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Reviewed by Rabia Tanveer for Readers' Favorite
In Seeing Eye Girl: A Memoir of Madness, Resilience, and Hope by Beverly J. Armento, the author remembers the time when she was the eyes and ears of her blind mother. Beverly’s Italian father abandoned her, her sister Sharon, and her mother. While her mother got married to Ron Radzai and gave birth to two boys (who had the same eye disease), Beverly was the only one who bore the brunt of her mother’s anger and wrath. Taking charge of the house and braving the physical and verbal abuse of her mother, Beverly was a good daughter. Beverly dreamed of a release from the prison that was policed by her abusive mother. However, the promise of a better future, with a college education and a good career were all Beverly needed to break the shackles and stand up for herself.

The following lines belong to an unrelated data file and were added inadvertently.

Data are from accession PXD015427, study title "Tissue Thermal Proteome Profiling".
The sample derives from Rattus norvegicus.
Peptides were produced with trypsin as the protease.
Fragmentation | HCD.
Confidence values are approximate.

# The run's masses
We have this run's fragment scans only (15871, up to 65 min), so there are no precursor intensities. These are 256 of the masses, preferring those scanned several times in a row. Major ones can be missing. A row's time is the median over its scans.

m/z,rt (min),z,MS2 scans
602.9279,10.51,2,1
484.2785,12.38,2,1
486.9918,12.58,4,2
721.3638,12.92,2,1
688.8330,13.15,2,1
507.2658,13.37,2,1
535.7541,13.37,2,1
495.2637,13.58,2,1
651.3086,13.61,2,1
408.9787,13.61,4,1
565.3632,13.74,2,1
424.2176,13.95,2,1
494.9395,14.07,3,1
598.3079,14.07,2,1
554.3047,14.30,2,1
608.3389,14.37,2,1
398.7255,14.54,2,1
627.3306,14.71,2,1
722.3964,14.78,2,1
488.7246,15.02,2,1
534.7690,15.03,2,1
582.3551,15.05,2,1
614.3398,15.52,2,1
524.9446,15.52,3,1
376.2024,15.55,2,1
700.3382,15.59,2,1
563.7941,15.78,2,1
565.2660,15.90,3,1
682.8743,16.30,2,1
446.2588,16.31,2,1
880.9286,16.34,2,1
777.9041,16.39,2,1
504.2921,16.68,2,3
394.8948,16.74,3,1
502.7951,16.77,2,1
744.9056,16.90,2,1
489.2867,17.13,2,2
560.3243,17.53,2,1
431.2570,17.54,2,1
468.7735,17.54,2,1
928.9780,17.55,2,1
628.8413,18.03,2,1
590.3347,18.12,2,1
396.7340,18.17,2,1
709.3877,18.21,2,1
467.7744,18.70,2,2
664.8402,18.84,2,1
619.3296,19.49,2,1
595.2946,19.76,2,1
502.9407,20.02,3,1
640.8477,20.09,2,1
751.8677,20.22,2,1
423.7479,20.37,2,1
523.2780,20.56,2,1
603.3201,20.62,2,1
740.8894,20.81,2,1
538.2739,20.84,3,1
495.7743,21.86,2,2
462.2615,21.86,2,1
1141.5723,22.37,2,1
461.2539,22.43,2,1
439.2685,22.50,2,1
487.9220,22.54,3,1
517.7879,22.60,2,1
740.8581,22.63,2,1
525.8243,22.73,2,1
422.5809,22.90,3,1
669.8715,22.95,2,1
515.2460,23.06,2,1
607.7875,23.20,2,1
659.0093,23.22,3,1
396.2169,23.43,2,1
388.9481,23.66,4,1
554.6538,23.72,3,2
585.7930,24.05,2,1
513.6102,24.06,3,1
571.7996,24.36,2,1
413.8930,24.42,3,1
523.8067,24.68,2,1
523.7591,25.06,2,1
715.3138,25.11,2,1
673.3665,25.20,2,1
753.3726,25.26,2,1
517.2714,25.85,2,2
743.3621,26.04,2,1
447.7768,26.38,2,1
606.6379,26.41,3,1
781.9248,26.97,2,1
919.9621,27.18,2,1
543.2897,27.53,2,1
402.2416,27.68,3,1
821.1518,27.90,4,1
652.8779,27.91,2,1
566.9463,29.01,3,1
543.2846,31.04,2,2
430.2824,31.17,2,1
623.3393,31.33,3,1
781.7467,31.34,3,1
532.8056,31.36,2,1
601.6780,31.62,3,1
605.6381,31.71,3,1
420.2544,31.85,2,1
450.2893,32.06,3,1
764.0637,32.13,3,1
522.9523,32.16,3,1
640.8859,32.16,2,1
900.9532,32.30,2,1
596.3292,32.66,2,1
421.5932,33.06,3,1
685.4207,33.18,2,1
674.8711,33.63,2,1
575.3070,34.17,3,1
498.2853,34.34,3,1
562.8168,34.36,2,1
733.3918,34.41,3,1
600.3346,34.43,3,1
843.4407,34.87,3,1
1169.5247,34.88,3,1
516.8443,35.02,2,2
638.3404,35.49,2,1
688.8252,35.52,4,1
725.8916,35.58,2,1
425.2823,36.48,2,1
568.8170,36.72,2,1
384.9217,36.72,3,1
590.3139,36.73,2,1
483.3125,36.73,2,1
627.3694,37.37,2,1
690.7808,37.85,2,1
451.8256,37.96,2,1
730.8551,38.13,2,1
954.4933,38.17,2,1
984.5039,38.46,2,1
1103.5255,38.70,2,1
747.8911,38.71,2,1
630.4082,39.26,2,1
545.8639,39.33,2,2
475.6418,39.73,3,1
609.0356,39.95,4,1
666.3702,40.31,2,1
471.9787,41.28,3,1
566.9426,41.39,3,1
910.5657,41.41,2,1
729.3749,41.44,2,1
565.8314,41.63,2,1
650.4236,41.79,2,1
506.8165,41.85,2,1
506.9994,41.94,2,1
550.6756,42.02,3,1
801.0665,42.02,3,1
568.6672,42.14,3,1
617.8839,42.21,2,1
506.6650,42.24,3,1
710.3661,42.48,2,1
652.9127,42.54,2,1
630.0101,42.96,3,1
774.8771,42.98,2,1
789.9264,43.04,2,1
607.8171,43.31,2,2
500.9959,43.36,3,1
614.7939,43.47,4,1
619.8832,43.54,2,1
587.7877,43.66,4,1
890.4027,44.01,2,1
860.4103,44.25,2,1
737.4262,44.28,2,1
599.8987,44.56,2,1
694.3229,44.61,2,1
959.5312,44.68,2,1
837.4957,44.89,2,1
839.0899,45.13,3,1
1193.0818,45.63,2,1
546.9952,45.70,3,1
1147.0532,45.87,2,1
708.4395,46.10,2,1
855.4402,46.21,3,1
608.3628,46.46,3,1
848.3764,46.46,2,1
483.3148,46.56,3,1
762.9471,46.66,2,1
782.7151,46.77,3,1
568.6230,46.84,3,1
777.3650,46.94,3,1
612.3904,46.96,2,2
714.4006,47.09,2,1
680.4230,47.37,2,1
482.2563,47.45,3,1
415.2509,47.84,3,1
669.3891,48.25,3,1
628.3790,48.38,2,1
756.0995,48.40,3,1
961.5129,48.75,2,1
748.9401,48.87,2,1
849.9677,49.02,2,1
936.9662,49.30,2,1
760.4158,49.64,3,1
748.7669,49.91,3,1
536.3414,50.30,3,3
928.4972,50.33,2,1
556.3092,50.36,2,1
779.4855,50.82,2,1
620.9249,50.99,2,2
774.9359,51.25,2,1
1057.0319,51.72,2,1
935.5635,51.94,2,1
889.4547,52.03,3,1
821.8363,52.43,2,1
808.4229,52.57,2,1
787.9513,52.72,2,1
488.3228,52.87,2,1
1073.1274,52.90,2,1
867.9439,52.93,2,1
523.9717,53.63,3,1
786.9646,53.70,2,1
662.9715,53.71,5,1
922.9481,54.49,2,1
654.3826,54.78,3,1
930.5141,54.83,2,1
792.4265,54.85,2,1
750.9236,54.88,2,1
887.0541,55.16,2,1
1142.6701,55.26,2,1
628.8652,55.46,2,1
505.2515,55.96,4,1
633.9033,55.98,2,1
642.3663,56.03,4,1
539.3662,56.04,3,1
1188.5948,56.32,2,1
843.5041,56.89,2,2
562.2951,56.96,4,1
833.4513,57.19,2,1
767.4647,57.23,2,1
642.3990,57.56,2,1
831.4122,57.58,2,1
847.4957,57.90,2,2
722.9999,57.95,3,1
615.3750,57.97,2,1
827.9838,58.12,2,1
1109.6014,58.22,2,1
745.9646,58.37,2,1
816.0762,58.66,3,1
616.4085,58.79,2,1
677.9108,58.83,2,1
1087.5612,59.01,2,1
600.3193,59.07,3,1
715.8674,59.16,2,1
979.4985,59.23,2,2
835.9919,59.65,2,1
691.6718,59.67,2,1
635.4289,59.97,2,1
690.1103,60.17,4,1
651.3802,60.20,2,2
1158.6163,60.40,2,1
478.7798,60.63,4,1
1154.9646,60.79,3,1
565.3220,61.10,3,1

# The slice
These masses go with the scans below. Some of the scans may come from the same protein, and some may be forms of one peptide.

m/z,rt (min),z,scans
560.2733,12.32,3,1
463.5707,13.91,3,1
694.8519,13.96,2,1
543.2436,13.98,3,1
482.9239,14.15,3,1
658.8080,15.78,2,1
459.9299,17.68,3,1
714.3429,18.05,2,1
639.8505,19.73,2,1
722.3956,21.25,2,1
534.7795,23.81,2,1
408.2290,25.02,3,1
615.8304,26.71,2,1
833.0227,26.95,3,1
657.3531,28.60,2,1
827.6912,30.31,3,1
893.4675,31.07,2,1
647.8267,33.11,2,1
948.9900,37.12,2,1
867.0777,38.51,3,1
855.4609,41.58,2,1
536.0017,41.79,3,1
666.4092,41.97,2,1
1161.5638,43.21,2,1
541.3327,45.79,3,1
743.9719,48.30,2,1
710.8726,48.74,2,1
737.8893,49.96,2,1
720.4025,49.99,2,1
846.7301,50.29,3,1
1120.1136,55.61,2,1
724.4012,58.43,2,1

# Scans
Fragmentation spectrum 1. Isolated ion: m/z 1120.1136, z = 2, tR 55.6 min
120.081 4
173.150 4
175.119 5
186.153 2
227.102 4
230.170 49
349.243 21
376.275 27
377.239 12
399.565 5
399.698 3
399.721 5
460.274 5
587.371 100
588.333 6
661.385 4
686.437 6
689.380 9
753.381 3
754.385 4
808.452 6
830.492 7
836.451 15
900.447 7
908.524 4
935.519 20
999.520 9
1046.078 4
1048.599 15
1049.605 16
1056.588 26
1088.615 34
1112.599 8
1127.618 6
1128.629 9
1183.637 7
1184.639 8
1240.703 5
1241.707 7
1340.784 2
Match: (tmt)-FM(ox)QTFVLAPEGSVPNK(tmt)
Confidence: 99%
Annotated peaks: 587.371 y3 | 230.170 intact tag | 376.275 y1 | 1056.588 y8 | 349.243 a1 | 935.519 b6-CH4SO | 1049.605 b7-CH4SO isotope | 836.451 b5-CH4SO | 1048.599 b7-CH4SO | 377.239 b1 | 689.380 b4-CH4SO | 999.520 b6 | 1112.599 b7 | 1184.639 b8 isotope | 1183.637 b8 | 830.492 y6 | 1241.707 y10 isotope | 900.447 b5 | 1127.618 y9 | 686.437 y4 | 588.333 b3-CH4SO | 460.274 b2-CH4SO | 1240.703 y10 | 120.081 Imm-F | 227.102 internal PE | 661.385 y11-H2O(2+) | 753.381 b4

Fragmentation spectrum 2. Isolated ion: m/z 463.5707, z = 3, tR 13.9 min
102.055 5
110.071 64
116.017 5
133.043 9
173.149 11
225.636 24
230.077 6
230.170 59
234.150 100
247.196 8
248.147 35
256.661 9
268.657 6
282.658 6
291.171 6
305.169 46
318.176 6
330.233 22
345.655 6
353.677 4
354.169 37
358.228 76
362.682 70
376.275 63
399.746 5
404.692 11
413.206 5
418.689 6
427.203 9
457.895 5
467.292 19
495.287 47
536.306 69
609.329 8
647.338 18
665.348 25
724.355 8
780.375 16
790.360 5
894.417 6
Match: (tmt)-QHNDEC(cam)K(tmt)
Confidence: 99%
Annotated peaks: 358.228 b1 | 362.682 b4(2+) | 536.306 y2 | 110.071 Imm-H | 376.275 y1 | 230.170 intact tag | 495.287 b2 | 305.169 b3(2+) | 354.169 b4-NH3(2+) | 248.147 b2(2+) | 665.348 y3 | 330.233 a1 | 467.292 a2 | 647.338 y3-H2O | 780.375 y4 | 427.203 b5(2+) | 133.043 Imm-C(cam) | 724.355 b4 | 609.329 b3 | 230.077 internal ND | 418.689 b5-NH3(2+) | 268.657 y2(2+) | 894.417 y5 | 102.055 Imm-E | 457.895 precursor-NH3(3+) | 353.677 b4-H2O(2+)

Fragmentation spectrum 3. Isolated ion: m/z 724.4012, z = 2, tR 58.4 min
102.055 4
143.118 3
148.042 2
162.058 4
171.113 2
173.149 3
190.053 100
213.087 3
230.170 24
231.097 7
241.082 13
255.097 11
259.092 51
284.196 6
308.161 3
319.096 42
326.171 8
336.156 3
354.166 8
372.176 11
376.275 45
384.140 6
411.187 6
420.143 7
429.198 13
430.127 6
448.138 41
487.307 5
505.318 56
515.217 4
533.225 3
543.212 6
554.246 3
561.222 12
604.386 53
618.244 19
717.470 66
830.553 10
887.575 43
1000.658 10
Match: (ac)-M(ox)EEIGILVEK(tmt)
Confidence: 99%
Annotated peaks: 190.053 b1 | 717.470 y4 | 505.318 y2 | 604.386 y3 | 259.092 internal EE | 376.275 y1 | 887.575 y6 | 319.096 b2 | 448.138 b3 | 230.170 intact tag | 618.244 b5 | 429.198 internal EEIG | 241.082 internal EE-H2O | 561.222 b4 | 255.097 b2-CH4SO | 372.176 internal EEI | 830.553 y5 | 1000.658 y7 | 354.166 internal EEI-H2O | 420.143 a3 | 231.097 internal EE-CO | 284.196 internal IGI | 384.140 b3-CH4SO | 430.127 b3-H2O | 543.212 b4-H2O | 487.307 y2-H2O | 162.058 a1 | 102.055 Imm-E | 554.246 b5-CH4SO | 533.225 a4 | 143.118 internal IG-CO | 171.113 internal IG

Seeing Eye Girl is a collection of memories and hardships Beverly Armento went through. The person who was supposed to love her unconditionally was the one who made Beverly’s life miserable. The narrative was powerful. I was surprised by how 'silent' the story was. After a couple of chapters, I realized that was because Beverly didn’t want to draw attention to herself. Every sound needed to be heard with utmost focus and that showed how scared Beverly was at home. The hardships of growing up in a home where the abusive mother needed no excuse to torture Beverly were almost too much at times. I loved the “Strong Beverly,” who was intelligent and had friends. The author took us through the years of her life as she learned to live only for herself, asked questions even though she didn’t have any answers, and gave an opening for readers to look for answers. This unforgettable personal journey will make you tear up but feel absolutely proud of her at the same time. Heartbreaking yet so empowering!